Q+A w/ FOUNDER + MENTAL HEALTH ACTIVIST, Elyse Fox
After Elyse Fox released a documentary about her experience with depression, many young women reached out to her who were looking for guidance during their own mental health struggles. Enter: Sad Girls Club, a digital and IRL community Elyse created that works to destigmatize mental health conversations, provide mental health services to women who do not have access to other methods of treatment, and create safe spaces for women to know that they are not alone in their struggles. An added bonus of Sad Girls Club is its chic aesthetic that extends from the blog to the merch.
Elyse has recently expanded the “club” to include all types of mothers with the introduction of Sad Moms Club, where she discusses the physical and mental strains of pregnancy and motherhood that are often unspoken. Check out our Q+A with Elyse below where she shared some words of wisdom and we chatted about her experience being pregnant.
by CHLOE.: Hi Elyse! Thanks for chatting with us. Please introduce yourself.
Elyse Fox: I’m a filmmaker, mental health activist and soon-to-be mom from Brooklyn, NY.
bC: Talk to us about Sad Girls Club – a blog, Instagram, and IRL community you have created to support women who suffer from mental health issues. What motivated you to create this incredible space?
EF: Growing up I felt that I didn’t have the language to talk about Mental Health and it really made me feel alone. I wanted to create space so the girls coming up after me, Gen Z and millennial’s, feel like they can be accepted and talk about their mental health while normalizing the conversation. I think representation is important so we strive to show all different types of women who are facing struggles within the Mental Health community.
bC: You are due to have your first baby any day now – congrats! Tell us about your experience being pregnant – the ups and downs as it relates to your mental health, and what you’ve learned.
EF: Stepping into this journey, I feel like there is so much that I didn’t know obviously as a first-time mom but there are just simple things that we don’t discuss as women. I don’t know if it’s because it can be gross or because we don’t really have the space but I think that the highs and the lows of pregnancies should be shared and celebrated. One thing that I’ve learned is having a support system whether it’s just one person you see physically or simply chat on the phone with is vital. Having the space to vent about what you’re experiencing has helped me incredibly. I was miserable throughout my 1st trimester. I had realllly intense morning sickness every day for 3 months straight. Silly me, I thought morning sickness only happened once in the morning. It was mentally draining to run a business while being afraid to leave my apartment because of all of the smells of NYC would make my stomach turn within seconds. My lack of emotion with my partner also caused a strain on my relationship until we got into more of a rhythm and understanding. There were days where the idea of him hugging me made me sick 🙁 but we got through that! Speaking honestly has really helped us both through this journey.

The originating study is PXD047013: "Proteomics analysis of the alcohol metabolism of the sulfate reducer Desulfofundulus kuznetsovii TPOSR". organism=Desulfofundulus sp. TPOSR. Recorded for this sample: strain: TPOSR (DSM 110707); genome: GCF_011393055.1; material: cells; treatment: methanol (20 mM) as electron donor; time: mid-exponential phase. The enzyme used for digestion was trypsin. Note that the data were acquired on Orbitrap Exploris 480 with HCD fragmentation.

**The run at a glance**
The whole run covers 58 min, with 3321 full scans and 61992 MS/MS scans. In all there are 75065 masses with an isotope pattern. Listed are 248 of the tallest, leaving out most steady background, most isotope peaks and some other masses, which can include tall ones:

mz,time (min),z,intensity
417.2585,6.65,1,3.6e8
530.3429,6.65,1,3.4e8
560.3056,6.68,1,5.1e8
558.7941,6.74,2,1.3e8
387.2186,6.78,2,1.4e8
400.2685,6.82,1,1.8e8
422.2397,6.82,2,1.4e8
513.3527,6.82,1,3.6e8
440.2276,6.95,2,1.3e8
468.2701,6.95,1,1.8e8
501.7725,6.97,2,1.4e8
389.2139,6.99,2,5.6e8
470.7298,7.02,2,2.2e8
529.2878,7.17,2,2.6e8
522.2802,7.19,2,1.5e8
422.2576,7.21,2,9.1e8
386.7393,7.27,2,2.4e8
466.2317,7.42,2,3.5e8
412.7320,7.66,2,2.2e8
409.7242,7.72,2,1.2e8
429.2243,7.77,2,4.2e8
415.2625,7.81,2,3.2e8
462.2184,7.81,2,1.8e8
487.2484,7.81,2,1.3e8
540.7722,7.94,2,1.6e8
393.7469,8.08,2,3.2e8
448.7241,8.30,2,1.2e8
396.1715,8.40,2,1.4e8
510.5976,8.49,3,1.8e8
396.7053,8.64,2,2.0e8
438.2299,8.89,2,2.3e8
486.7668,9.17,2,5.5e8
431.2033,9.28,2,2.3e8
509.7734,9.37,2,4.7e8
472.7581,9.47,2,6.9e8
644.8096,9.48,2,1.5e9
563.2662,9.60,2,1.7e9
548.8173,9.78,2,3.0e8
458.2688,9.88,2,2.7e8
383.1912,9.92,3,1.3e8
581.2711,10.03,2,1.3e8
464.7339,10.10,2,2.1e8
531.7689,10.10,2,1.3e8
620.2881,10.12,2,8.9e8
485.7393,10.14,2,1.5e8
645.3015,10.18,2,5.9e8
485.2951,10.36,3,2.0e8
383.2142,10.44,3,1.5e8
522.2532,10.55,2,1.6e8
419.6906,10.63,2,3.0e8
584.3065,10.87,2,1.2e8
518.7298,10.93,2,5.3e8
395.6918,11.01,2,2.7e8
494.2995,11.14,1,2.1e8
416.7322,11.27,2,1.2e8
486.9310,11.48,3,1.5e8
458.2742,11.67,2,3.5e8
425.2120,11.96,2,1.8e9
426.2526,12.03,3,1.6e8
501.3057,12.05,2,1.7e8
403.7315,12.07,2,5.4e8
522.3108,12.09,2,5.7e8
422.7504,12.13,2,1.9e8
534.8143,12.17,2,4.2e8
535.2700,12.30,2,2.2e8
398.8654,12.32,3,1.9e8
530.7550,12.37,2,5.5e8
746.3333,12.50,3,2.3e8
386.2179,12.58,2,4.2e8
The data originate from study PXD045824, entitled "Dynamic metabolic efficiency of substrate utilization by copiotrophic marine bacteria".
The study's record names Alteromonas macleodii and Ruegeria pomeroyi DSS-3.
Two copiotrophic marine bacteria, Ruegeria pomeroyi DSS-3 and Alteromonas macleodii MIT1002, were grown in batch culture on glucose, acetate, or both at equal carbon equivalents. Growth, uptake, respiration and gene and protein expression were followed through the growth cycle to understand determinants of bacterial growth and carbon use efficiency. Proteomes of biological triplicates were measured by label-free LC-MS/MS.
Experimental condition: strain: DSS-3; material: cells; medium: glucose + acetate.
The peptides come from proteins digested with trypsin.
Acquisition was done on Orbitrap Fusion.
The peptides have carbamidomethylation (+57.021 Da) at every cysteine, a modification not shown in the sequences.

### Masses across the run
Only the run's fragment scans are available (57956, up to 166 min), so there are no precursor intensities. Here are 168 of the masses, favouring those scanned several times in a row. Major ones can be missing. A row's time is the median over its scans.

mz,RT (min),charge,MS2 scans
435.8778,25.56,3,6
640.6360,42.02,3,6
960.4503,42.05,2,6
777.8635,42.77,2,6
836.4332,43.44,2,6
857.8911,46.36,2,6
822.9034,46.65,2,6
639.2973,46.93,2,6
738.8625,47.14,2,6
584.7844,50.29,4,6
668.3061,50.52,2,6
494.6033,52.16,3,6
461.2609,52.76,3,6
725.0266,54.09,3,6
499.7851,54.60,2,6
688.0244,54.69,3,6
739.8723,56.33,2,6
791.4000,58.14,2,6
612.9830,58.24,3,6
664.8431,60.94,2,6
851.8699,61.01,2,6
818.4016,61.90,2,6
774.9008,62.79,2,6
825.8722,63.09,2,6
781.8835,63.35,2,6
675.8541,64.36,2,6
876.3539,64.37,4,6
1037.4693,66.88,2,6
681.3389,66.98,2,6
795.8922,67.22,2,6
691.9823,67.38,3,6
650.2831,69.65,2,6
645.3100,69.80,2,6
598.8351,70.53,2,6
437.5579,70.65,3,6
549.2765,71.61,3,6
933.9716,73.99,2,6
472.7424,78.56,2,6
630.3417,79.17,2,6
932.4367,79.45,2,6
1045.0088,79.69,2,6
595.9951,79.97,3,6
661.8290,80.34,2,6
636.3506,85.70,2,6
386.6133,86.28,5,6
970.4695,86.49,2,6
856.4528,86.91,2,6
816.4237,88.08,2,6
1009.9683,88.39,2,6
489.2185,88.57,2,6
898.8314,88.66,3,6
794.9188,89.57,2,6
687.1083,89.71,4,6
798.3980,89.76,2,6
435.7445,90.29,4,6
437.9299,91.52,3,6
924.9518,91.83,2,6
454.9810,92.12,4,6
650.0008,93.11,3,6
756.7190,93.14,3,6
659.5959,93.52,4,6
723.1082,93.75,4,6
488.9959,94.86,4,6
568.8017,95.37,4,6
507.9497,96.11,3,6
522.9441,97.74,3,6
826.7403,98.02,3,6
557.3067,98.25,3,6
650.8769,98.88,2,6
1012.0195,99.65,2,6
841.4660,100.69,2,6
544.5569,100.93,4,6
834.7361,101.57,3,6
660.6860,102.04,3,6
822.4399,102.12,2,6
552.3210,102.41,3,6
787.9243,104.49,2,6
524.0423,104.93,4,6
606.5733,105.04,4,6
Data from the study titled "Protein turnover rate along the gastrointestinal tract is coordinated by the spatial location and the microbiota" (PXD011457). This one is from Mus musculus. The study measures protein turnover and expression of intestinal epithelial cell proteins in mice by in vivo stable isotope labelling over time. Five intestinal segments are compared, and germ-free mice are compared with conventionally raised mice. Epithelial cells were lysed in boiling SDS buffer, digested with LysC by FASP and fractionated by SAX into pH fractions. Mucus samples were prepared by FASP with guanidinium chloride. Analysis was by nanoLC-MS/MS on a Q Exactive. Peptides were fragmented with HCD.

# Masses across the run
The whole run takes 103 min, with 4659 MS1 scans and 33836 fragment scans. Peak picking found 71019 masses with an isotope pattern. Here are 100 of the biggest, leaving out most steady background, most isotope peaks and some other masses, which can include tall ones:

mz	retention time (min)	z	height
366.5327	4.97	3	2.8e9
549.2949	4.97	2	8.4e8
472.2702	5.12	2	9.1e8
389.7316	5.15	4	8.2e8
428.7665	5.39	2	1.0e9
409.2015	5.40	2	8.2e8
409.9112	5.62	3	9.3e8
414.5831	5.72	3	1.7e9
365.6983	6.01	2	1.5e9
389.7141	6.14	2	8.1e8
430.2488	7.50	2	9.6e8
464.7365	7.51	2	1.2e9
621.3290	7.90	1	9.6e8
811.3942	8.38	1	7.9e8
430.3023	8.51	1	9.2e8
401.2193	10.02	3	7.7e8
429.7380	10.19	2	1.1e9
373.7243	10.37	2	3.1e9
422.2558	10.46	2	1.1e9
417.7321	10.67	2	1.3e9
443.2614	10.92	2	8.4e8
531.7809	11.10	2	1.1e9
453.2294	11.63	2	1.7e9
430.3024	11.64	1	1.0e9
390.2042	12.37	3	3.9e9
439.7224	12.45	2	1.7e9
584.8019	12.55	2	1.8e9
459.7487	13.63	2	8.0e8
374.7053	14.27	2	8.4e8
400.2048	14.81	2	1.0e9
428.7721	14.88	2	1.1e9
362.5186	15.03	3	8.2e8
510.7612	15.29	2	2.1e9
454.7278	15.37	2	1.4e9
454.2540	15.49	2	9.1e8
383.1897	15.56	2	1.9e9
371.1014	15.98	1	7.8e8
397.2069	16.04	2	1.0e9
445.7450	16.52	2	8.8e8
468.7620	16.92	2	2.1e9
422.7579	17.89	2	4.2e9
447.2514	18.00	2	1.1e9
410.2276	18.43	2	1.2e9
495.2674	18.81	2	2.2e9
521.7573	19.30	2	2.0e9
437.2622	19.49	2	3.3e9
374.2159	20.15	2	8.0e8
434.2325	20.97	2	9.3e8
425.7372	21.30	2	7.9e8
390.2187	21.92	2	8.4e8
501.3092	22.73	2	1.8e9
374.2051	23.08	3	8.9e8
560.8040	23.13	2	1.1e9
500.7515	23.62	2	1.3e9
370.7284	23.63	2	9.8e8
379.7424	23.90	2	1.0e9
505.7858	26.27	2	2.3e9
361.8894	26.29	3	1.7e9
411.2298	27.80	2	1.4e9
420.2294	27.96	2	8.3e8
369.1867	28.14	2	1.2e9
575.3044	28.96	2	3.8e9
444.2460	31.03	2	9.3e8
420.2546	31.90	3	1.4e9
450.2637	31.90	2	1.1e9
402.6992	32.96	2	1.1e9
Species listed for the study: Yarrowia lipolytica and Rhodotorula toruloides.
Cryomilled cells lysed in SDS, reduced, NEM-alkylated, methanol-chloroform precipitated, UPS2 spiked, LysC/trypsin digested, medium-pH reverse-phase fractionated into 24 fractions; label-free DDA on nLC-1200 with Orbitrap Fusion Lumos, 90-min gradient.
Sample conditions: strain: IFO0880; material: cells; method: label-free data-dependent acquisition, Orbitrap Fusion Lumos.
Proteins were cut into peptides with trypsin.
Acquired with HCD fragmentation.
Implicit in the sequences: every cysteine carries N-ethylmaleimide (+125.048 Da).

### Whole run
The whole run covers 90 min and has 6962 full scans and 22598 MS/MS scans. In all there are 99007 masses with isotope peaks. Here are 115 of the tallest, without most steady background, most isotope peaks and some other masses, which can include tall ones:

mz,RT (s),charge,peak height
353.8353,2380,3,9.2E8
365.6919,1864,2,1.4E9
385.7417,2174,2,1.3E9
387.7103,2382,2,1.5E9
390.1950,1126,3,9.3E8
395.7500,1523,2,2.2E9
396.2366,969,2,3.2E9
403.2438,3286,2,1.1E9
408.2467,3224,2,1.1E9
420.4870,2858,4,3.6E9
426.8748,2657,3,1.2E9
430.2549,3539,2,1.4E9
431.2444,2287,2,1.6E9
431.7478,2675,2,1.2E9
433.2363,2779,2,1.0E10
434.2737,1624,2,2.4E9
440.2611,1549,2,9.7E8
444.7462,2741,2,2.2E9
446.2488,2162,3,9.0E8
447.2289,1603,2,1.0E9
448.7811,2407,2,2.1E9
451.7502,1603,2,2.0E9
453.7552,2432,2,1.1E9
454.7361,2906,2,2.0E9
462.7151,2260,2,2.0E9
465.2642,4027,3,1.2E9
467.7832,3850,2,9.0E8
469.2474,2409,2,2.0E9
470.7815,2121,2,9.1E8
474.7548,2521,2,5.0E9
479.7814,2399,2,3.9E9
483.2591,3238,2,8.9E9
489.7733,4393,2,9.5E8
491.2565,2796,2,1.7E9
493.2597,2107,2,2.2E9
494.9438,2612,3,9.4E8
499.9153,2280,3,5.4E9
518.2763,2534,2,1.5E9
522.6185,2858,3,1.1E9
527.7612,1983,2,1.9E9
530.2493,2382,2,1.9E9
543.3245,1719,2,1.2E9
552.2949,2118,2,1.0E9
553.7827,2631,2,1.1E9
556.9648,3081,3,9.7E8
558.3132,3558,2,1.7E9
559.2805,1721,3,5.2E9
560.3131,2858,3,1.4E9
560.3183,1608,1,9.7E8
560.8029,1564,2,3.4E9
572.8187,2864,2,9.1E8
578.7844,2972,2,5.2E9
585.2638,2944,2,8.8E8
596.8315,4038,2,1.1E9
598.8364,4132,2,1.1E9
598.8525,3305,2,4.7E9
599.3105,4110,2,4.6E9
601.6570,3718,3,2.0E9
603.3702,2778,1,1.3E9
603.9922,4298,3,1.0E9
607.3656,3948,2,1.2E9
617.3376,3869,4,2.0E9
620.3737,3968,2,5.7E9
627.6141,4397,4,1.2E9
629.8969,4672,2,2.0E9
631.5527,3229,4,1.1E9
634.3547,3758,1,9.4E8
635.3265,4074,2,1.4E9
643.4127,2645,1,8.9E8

bC: You recently launched Sad Moms Club, an extension of Sad Girls Club. What are your goals for this community, and what conversations do you hope to have?
EF: This year I’m working to create special communities under the SGC umbrella. During the early days of my pregnancy I searched for blogs that spoke about the mental woes and hardships of motherhood in a tone I could relate to. I want to create that community of stories and facts through our platform so our moms feel represented while also revealing the spectrum of how pregnancy affects us differently.
bC: You have discussed how the dialogue around mental health is different for women of color. What do you wish the conversation looked like, and how can our readers help change the conversation?
EF: Since creating SGC I’ve definitely seen a shift in the conversation and space has been created for WOC in a way I’ve never experienced (yay). Black women experience different types of aggressions that we need space to discuss and be understood. Whether it’s the ‘strong black woman’ narrative that diminishes our pain or the ‘angry black woman’ stereotype, there’s a lot of unlearning that needs to happen in order to understand how our mental health is affected in different spaces. You can help change the conversation by checking in with your POC friends, let them know that you support them and their stories/experiences are valid.
bC: This week is Maternal Mental Health Awareness week. What do you hope people take away from this week of open discussion, support, and activism?
EF: I hope we gain a better understanding and appreciation for one another! We’re all different colors, sizes and rise from different upbringings but our experiences can help us grow together.
bC: Do you have any words of wisdom for women or girls who are suffering from mental health issues currently?
EF: I always say this is the hardest thing to do but reach out to someone you trust and start the dialogue. The hardest conversation is the first conversation ❤️ If you don’t have a support system nearby seek communities online that resonate with you and your experiences.
Last song you listened to? Secret Track – Homeshake.
Favorite place on earth? Tie between Garraf, Spain and Miami.
Secret super power? I think I can predict the future or manifest anything I desire.
Pet peeve? When people crack their knuckles.
Watcha readin’? I’m re-reading The Coldest Winter Ever.
Dream dinner guest? Bojack Horseman.